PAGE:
The Office of Residence Life is transferring some components of ORL employee training from in-person sessions to an online format. One of those components is active shooter training.
ORL previously provided employees with active shooter training in August, just before the start of each academic year, Renee Dowdy, the assistant director of student staffing and training, says. The training consisted of videos and a presentation from a Marquette University Police Department officer.
Active shooter training began for resident assistants about five years ago, and about three years ago for desk receptionists. However, it was not included in the August training sessions in 2017. ORL was exploring an online version but has yet to construct it. This means all current first-year RAs and DRs did not receive active shooter training.
Dowdy says ORL pursued options to make RA and DR training more accessible for employees who could not make the August sessions or who wanted the information in advance. As a result, ORL reevaluated active shooter training and other training aspects.
“I’ve been working with a few different training components to make them more sustainable in that way so that we can onboard people with the same, consistent information, and so active shooter training was falling within that,” Dowdy says.
Maxwell Moloney, a current DR in Carpenter Hall, was an RA for the 2015-’16 and 2016-’17 academic years. He experienced active shooter training both years.
“I do think making (training) more accessible is a great idea. For some reason, if an RA couldn’t make it to that active shooter training, then that one individual is just kind of at a loss,” Moloney says.
The online training will consist of a video of MUPD’s active shooter training and a quiz, Dowdy says.
“This affords us the ability to really rely upon Marquette police as the experts in campus safety and in keeping our community safe and to really allow their voice to be present,” Dowdy says.
She says the quiz portion is an opportunity to include a learning assessment aspect that was not present in previous sessions. She says the quiz can also address the emotional aspects of the material.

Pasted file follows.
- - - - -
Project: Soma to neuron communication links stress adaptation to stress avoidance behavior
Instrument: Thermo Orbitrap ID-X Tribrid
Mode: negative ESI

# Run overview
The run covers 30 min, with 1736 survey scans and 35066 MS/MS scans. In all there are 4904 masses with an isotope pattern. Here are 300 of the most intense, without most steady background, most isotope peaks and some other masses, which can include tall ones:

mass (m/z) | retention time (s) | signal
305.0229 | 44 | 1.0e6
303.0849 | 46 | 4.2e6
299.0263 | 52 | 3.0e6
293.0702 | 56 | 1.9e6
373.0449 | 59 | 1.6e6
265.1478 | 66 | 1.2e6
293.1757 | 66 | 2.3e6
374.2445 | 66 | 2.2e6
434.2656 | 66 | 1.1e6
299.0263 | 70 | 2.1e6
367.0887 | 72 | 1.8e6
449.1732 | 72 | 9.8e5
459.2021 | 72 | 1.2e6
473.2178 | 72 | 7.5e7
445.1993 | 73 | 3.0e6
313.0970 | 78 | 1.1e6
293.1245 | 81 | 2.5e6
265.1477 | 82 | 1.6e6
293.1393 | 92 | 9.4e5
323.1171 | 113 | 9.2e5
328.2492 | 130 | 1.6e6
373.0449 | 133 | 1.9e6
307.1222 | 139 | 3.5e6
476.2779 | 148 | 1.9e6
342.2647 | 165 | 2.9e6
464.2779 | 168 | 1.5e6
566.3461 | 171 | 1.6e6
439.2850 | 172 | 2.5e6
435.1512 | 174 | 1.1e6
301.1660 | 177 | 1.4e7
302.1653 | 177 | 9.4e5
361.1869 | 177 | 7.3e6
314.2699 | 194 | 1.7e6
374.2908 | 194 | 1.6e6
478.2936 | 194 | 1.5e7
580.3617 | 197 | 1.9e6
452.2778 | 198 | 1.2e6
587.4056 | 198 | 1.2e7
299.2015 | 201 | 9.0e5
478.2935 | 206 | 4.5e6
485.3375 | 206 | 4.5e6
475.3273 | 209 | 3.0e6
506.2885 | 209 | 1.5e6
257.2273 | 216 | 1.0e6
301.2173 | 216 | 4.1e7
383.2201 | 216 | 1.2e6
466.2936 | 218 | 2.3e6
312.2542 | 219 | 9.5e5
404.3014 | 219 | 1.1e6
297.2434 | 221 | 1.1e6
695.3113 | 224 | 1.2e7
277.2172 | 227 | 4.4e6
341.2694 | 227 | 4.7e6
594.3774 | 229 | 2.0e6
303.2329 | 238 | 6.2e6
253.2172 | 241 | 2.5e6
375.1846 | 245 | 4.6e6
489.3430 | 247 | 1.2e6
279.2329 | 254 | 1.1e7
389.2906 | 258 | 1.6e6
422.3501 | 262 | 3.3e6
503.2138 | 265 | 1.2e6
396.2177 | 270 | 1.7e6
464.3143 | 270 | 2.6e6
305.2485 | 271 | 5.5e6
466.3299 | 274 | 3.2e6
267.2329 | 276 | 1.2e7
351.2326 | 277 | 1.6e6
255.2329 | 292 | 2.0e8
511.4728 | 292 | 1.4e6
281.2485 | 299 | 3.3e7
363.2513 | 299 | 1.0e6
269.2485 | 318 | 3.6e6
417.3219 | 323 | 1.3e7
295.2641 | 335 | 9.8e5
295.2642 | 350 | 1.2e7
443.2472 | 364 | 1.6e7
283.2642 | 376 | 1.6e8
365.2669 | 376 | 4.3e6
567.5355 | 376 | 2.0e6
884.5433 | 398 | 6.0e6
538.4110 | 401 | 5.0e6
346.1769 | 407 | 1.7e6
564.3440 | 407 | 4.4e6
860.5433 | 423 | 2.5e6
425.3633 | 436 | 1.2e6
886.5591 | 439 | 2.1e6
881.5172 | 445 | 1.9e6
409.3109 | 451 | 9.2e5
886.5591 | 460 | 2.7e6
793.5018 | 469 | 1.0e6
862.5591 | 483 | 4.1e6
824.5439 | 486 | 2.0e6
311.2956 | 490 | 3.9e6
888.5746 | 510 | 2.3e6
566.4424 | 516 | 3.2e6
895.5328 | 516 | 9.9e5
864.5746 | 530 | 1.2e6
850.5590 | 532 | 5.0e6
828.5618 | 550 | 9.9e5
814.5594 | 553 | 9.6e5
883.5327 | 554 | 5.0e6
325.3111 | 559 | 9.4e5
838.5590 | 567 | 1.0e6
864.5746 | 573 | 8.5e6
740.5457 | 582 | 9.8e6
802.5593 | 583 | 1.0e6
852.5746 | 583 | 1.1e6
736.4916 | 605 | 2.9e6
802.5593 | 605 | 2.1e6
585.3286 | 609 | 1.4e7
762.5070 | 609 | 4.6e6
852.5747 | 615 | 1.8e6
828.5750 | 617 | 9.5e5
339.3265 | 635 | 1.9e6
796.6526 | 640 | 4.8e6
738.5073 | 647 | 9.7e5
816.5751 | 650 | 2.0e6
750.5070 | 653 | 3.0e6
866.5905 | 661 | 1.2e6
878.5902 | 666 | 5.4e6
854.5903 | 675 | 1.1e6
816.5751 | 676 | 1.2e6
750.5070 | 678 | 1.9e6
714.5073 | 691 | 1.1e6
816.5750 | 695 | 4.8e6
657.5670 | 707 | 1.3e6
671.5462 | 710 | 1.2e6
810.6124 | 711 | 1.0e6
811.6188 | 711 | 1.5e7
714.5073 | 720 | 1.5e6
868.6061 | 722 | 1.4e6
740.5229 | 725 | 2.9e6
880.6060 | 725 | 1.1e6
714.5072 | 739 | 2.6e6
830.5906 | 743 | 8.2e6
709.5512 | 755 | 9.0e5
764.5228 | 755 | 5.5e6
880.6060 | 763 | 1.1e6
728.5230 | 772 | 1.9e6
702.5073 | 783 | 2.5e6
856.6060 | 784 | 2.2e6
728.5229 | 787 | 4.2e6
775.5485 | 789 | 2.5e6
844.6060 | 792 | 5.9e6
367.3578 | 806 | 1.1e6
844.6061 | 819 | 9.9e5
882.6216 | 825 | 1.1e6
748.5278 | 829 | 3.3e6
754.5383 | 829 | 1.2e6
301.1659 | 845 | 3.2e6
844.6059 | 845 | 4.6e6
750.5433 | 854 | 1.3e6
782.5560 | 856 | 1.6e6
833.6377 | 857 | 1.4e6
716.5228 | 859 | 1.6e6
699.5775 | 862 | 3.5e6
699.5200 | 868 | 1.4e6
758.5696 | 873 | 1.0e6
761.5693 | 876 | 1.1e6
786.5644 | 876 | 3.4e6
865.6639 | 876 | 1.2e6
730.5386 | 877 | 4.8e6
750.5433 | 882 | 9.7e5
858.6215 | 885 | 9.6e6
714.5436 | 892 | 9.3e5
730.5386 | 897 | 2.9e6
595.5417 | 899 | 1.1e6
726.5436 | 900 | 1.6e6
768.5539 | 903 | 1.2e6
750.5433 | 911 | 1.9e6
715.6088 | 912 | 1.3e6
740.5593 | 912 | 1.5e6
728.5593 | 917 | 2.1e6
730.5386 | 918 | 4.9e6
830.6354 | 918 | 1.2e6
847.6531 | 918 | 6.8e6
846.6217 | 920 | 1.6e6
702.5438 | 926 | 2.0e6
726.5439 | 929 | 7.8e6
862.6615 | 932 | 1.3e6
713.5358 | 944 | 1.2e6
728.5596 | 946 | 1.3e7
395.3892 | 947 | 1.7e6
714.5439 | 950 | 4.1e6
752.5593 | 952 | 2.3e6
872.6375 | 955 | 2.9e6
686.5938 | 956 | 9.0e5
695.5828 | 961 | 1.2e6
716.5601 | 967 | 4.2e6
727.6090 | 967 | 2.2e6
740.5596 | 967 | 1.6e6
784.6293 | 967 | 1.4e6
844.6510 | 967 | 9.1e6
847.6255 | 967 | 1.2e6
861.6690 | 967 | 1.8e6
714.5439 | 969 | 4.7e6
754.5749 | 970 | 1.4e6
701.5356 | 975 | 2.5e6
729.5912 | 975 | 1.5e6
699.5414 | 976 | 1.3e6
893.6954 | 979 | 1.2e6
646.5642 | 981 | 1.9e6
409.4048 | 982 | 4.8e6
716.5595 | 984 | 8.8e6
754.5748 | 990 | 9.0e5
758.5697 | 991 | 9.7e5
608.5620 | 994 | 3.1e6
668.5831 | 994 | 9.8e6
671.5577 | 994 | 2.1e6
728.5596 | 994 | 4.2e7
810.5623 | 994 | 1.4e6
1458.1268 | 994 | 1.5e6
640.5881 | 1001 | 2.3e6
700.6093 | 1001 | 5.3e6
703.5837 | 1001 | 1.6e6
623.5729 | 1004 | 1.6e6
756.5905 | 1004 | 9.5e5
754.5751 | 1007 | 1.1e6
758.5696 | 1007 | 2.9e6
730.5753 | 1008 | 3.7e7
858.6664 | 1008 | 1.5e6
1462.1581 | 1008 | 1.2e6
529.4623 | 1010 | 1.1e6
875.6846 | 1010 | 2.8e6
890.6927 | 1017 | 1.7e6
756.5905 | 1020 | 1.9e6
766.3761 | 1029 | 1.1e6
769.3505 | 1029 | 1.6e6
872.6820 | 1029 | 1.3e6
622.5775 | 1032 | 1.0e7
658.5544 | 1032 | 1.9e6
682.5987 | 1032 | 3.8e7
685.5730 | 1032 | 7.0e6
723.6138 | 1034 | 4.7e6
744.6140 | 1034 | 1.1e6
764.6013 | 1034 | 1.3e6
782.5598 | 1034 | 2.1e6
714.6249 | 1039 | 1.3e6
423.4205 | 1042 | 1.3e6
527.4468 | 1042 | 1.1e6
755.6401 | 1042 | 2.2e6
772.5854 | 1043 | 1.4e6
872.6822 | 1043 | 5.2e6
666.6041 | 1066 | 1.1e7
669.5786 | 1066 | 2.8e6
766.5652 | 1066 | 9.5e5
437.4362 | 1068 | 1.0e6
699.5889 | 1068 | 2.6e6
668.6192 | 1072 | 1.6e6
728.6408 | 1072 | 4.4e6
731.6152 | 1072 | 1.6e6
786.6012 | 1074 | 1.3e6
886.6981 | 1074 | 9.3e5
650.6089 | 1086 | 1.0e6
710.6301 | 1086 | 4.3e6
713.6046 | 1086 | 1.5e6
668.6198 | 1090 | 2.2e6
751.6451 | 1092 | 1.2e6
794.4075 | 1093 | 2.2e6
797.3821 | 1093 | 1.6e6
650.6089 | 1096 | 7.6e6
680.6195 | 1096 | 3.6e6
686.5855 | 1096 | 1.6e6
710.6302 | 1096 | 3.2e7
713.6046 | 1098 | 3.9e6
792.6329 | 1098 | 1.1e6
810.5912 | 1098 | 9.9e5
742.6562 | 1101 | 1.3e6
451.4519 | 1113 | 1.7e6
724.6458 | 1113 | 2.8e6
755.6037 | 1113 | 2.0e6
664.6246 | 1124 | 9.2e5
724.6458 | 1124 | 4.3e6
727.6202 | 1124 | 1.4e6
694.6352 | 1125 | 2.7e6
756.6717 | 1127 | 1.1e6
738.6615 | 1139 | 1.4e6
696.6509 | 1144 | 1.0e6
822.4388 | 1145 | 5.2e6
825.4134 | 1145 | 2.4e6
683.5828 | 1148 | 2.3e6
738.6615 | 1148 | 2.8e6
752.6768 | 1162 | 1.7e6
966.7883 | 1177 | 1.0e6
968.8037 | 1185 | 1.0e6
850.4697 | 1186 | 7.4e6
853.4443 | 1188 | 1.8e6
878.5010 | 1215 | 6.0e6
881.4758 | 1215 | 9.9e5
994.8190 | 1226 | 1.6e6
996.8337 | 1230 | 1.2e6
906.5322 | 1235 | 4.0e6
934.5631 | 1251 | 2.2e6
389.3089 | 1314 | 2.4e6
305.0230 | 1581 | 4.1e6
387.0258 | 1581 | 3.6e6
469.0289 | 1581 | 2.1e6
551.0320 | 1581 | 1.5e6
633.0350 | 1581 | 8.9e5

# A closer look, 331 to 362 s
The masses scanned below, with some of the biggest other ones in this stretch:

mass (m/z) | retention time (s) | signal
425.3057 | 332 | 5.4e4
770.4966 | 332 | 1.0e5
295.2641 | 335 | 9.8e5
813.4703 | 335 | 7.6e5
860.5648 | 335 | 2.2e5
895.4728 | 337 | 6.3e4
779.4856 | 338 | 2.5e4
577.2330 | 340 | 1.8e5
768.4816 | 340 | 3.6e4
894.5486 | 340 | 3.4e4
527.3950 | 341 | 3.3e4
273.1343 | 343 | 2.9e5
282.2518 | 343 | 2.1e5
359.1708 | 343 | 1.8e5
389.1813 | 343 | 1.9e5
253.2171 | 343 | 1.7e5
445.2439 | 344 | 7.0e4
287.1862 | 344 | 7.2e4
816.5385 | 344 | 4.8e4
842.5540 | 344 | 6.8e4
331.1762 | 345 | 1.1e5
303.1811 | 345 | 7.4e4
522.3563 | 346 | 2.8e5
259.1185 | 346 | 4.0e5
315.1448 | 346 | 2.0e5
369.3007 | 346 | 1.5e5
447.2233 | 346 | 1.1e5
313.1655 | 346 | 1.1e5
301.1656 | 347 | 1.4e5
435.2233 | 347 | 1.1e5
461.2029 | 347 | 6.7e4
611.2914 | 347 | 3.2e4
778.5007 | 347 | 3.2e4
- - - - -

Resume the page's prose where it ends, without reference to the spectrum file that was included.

“I think there’s a lot of emotions tied to the experience of active shooter training. … By getting their feedback after the fact, it can also prompt us to be able to provide additional follow up or clarity,” Dowdy says.
While Moloney says he supports the online version for those who cannot attend the August training, he does not think it should replace the in-person sessions.
“I think having the training in person is more impactful. You feel the gravity of the possible situation more, and you have the opportunity to interact with presenters and peers,” Moloney says.
ORL expects to implement the online active shooter training in fall 2018. Dowdy says it will take time to film, produce and edit the video, as well as to develop the quiz.
Interim MUPD Chief Jeff Kranz says active shooter training begins with an educational portion where an officer explains what a mass shooting might consist of and the history of American mass shootings. A video of a mass shooting enactment follows.
“The object of that (video) is so that the first time one of these things happens isn’t the first time you’re exposed to it,” Kranz says. “You kind of have something in your head that shows you how it unfolds and that will help direct how you respond to it.”
The training then lays out three general response options that could be utilized in a mass shooter situation: run, hide or fight. Kranz says because each residence life employee is in a different building, the training is meant to provide the foundations of a plan.
“I don’t know where the closets are and the secret rooms are, and the stairwells and fire exits and all that. I don’t know that in your building,” Kranz says. “I’m going to tell you how to keep yourself safe, and then you have to apply it to your environment.”
Moloney says the training was helpful despite the challenging nature of presenting active shooter situations.
“There’s no perfect way to prepare for anything like that. There’s no way to get any hands-on training,” Moloney says. “It was really useful to get that training, I think, because I wanted to know how I could help protect my residents. I’m glad we did it.”
Dowdy says though RAs are active shooter trained, their training focuses on identifying concerning behaviors and knowing who to go to in case they are worried about their residents’ safety.
“The RA position is a leadership role. It is incredibly valuable in building community, and that’s first and forefront,” Dowdy says. “But we also do not have an expectation that staff are putting their life on the line.”
She says it is ORL’s goal to ensure that RAs are facilitating a close-knit campus community in which students feel well-connected and care for each other.
Dowdy says residence hall directors typically participate in the same active shooter training as RAs and DRs. RHDs receive that training before their first year. However, they do not receive any training past that, as ORL follows the university’s policy for professional staff, which does not require active shooter training.
“So far, that has not been a required component of Marquette employment, but typically, that’s been an ongoing conversation in professional development,” Dowdy says.
Dowdy says there is room left for conversation when it comes to preparing for active shooter situations on campus.
“Certainly, you don’t want to wait until something awful happens to realize there’s a hole in your system, or there’s another way to be able to approach this,” Dowdy says. “I’d encourage if there are any students who have concerns … I would welcome that conversation.”